Original URL: http://www.jsonline.com/news/metro/feb05/301562.asp

Seaver helped older, abused women
She’s credited with first program for this group
By AMY RABIDEAU SILVERS
asilvers@journalsentinel.com
Posted: Feb. 13, 2005

For older victims of domestic violence, Carol Seaver was the human lifeline who pulled them to safety.

Seaver became the prime mover for a program at the Milwaukee Women’s Center - the Older Abused Women’s program - that was the first in the country geared to helping older victims of domestic violence. She and a friend, Bernice Noble, worked with the center to develop the program in 1992. Seaver became its director, first working part time, then full time, with older women.

And she dreamed of developing quiet, private shelter space for her clientele. The Carol Seaver Suites at the Milwaukee Women’s Center emergency shelter were dedicated in her honor late last year. The official dedication was rushed as Seaver’s health began to fail.

“Thank God she got to see it,” said Noble, a program volunteer. “It was named in her honor and she deserved that.”

Seaver, who lived on Milwaukee’s east side, died of breast cancer Thursday. She was 66.

The two suites will be available within weeks, with space for older or disabled women fleeing domestic violence.

“Carol had the gift to reach out to others and make them realize they were somebody and abuse was not right,” Noble said.

“She has saved lives,” said Pat Holland, case manager for the program.

In her work with the program, Seaver helped victims find the strength to walk away. She helped arrange for counseling and restraining orders. She and Noble began support groups in 1993.

Journal Sentinel columnist Bill Janz told the story of one woman whom Seaver helped. The woman was 88 and a virtual prisoner in her own home. Her husband would holler at her, shove her, threaten to strangle her.

“Carol said, ‘How long can you put up with this?’ “ the abuse victim told Janz.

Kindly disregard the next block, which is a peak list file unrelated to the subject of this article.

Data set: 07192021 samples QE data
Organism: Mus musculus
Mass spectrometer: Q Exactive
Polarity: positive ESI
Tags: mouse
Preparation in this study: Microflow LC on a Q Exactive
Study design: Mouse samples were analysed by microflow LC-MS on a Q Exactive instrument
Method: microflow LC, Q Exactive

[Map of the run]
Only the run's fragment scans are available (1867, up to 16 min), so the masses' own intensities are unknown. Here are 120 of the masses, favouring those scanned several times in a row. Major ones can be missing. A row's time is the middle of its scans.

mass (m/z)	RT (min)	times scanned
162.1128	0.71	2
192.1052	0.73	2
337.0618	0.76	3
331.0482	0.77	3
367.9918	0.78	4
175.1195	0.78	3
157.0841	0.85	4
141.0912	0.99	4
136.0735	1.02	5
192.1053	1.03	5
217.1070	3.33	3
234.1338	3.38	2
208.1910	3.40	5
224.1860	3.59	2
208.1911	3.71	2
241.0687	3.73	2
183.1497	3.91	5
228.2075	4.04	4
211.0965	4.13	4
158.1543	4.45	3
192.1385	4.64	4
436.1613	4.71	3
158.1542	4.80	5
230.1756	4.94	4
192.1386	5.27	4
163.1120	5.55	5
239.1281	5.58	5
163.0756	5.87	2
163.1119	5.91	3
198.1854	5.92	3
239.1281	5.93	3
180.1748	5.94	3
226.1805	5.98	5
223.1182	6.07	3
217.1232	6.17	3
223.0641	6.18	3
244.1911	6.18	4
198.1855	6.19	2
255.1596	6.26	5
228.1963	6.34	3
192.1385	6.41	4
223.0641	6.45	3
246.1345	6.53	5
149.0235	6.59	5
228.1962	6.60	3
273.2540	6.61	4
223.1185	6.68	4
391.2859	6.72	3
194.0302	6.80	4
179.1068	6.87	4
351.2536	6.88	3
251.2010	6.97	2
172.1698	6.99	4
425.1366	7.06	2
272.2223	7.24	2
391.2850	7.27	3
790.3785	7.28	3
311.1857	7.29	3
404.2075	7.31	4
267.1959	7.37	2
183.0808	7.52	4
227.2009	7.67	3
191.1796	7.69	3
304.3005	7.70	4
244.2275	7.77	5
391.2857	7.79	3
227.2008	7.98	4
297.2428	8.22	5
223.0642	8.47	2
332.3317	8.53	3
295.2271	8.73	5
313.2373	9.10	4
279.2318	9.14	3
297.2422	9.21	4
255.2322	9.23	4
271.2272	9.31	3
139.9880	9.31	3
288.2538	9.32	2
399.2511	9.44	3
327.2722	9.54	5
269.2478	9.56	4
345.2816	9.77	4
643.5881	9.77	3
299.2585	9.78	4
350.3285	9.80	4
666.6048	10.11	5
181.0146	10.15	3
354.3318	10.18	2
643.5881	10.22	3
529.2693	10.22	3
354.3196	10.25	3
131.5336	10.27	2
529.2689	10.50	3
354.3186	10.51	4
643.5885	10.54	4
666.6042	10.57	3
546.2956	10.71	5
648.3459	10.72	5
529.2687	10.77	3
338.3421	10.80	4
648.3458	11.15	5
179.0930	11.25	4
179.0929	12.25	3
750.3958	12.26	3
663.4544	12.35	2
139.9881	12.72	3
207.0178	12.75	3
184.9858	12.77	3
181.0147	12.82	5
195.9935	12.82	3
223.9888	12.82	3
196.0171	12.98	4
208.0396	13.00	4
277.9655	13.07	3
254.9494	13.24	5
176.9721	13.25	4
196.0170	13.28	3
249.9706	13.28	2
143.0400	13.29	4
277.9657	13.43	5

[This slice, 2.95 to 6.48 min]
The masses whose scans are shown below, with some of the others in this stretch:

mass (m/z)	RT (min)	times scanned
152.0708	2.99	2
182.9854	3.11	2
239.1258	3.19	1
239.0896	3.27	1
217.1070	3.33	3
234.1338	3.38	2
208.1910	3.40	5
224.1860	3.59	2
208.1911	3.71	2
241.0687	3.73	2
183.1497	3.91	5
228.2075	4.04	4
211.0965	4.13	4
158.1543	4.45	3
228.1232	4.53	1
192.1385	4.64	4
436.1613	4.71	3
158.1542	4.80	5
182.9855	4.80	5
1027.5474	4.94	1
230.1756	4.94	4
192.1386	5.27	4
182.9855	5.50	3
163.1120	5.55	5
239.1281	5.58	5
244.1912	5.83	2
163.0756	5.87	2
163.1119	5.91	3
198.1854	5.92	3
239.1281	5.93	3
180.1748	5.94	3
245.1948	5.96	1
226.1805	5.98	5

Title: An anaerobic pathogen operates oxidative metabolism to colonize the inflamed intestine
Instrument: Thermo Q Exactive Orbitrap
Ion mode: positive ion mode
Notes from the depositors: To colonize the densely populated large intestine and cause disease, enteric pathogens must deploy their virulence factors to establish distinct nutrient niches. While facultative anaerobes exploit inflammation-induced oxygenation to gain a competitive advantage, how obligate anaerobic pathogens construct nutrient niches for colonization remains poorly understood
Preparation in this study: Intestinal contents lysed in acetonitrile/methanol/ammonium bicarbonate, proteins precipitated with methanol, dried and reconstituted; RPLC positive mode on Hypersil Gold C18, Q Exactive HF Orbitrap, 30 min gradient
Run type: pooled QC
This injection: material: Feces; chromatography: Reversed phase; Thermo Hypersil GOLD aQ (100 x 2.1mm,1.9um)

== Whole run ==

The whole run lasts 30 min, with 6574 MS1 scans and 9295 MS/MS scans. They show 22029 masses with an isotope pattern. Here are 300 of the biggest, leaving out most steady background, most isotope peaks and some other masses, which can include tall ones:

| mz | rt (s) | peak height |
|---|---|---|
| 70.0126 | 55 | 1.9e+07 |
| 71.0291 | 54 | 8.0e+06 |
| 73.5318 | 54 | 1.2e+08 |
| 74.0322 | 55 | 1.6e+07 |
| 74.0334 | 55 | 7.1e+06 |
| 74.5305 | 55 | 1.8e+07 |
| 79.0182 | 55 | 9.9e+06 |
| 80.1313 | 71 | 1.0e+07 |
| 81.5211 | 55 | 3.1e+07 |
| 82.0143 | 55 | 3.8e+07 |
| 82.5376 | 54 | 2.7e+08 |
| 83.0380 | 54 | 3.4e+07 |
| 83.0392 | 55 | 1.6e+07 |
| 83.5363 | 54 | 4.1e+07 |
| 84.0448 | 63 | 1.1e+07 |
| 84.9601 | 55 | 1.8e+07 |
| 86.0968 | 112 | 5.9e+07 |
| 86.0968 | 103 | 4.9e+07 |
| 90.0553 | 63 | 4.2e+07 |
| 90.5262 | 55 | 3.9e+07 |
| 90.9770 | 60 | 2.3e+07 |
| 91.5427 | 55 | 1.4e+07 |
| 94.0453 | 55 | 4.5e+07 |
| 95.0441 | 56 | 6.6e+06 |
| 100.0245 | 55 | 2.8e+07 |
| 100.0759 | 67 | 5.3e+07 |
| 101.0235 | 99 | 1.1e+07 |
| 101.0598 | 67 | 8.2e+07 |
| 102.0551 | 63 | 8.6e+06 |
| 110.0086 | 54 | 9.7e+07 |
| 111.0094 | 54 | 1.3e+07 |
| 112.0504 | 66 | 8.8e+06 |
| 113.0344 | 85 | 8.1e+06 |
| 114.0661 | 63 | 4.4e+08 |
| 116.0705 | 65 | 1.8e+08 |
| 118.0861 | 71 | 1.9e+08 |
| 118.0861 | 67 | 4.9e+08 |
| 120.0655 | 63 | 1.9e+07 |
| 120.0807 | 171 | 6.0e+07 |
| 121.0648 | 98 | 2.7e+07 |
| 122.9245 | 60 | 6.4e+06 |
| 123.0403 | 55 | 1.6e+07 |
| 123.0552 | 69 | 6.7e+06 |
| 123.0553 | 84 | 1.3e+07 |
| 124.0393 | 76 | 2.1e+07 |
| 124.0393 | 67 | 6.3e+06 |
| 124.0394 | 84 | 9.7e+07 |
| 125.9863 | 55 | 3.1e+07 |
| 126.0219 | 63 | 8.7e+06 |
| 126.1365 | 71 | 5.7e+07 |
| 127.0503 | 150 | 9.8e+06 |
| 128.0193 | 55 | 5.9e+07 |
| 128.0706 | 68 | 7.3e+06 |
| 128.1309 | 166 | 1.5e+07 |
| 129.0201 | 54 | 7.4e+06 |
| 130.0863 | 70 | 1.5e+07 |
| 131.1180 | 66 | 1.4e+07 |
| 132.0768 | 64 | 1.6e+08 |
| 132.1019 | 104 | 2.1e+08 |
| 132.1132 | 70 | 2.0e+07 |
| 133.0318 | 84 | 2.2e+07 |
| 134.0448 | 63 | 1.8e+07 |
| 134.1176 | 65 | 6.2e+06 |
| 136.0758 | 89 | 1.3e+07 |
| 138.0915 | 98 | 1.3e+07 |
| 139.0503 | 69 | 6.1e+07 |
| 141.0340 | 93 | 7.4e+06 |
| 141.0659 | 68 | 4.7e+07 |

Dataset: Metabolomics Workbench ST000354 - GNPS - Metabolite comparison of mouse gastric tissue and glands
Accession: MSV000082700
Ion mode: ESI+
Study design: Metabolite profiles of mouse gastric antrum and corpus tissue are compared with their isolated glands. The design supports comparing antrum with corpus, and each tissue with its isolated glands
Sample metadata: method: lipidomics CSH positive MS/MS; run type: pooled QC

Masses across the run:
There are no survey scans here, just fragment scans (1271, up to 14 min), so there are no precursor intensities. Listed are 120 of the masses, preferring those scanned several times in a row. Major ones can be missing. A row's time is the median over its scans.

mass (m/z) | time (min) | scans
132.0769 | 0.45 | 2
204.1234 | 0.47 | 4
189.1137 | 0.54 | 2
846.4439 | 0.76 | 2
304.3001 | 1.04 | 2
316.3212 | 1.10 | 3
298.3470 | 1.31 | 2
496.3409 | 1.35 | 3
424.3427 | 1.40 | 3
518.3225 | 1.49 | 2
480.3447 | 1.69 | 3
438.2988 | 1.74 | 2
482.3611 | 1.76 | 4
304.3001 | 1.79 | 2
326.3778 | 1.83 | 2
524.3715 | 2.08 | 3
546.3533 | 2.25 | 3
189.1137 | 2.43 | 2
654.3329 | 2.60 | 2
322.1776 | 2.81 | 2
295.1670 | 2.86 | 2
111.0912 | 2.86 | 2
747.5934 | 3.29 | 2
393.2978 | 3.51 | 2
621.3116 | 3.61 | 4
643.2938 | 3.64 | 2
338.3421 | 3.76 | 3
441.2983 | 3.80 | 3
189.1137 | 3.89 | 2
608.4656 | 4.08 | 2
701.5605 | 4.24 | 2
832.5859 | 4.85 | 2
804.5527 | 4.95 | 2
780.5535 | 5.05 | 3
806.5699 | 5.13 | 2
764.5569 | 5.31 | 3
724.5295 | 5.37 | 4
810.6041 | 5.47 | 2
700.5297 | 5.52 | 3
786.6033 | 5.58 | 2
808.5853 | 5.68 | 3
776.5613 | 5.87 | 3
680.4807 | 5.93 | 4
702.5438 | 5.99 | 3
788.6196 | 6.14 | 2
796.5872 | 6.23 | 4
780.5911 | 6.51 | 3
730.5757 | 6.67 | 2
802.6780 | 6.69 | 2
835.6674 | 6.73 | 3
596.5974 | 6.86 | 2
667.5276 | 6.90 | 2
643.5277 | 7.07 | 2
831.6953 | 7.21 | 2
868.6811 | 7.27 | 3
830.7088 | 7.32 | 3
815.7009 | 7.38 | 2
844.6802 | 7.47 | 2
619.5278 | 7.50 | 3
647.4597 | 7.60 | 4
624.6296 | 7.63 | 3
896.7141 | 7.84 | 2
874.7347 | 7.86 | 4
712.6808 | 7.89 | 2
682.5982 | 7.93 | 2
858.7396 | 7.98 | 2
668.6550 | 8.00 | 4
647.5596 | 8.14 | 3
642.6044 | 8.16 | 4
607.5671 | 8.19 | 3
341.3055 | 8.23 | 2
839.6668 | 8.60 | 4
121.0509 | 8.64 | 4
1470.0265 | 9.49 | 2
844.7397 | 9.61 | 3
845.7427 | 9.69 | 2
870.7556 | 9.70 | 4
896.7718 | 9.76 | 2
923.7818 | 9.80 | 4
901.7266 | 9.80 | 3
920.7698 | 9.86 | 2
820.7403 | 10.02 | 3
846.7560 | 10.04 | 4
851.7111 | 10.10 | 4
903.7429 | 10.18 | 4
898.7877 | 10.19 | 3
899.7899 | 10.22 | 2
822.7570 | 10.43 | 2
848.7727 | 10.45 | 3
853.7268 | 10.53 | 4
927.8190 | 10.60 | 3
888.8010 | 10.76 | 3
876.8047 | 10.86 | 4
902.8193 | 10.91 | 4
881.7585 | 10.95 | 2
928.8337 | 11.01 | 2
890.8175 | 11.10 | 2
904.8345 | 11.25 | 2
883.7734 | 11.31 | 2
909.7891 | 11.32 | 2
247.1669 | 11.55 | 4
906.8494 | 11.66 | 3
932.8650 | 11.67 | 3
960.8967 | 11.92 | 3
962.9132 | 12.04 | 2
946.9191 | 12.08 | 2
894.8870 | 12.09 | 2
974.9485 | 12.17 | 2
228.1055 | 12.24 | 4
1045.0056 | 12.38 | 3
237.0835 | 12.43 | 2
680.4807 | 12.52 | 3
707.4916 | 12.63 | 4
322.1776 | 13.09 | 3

Every day, when she took out the trash, the woman carried a little clothing in another plastic bag. She hid it in a suitcase in a storage room down the hall. One day she found the courage to walk away for good.

That woman became an an inspiration, Seaver said.

“If she can do it, we can do it,” she said.

Born Carol Zagar, she grew up on the south side. In a Journal Sentinel feature story one Labor Day, Seaver described her first job working at Bradford Beach, making popcorn and hot dogs when she was 16. She liked the feeling of responsibility, of earning money and feeling grown up. And she liked her bosses.

“I guess that was a great introduction to work,” Seaver said. “(Afterward) I think I always expected to meet really interesting people, and to laugh a lot.”

She went on to the University of Wisconsin-Madison, where she met her husband, Ted Seaver. They later moved to Vermont and Mississippi. Both were involved in the civil rights struggle, and Carol Seaver also began a day care center in Jackson, Miss.

About 1968, they moved to Milwaukee, still active in social, political and school issues. In the late 1970s, Seaver finished her bachelor’s degree in sociology, later completing most of the work for a master’s degree, said her daughter, Darcy Dungan-Seaver.

“She became concerned that she shouldn’t just be talking theory, but actually doing something,” her daughter said.

That led Seaver to work as director for the Interfaith Retired and Senior Volunteer Program and then to her position with the Milwaukee Women’s Center.

In recent years, Seaver also got involved with the Raging Grannies, a group of like-minded friends who sang parodies at community and fund-raising events. Their T-shirts proudly declared their intent to “Act Your Rage.”

“She was just one of those caring, kind people,” said Linda Mayfield, director of family violence services for the center, who became a friend.

“It was her concern, it was her work, that older abused women were cared for. . . . She made sure that got off the ground and became a reality.”

Seaver and her husband later divorced but remained friends, said their daughter.

Other survivors include sons Edward “Ted” IV, Timothy and Jonathan; sister Barbara Kruse; brother Ted Zagar; and grandchildren.

A memorial service will be at 2 p.m. Feb. 26 at Cross Lutheran Church, 1821 N. 16th St., Milwaukee.

Last edited by g.   Page last modified on February 21, 2005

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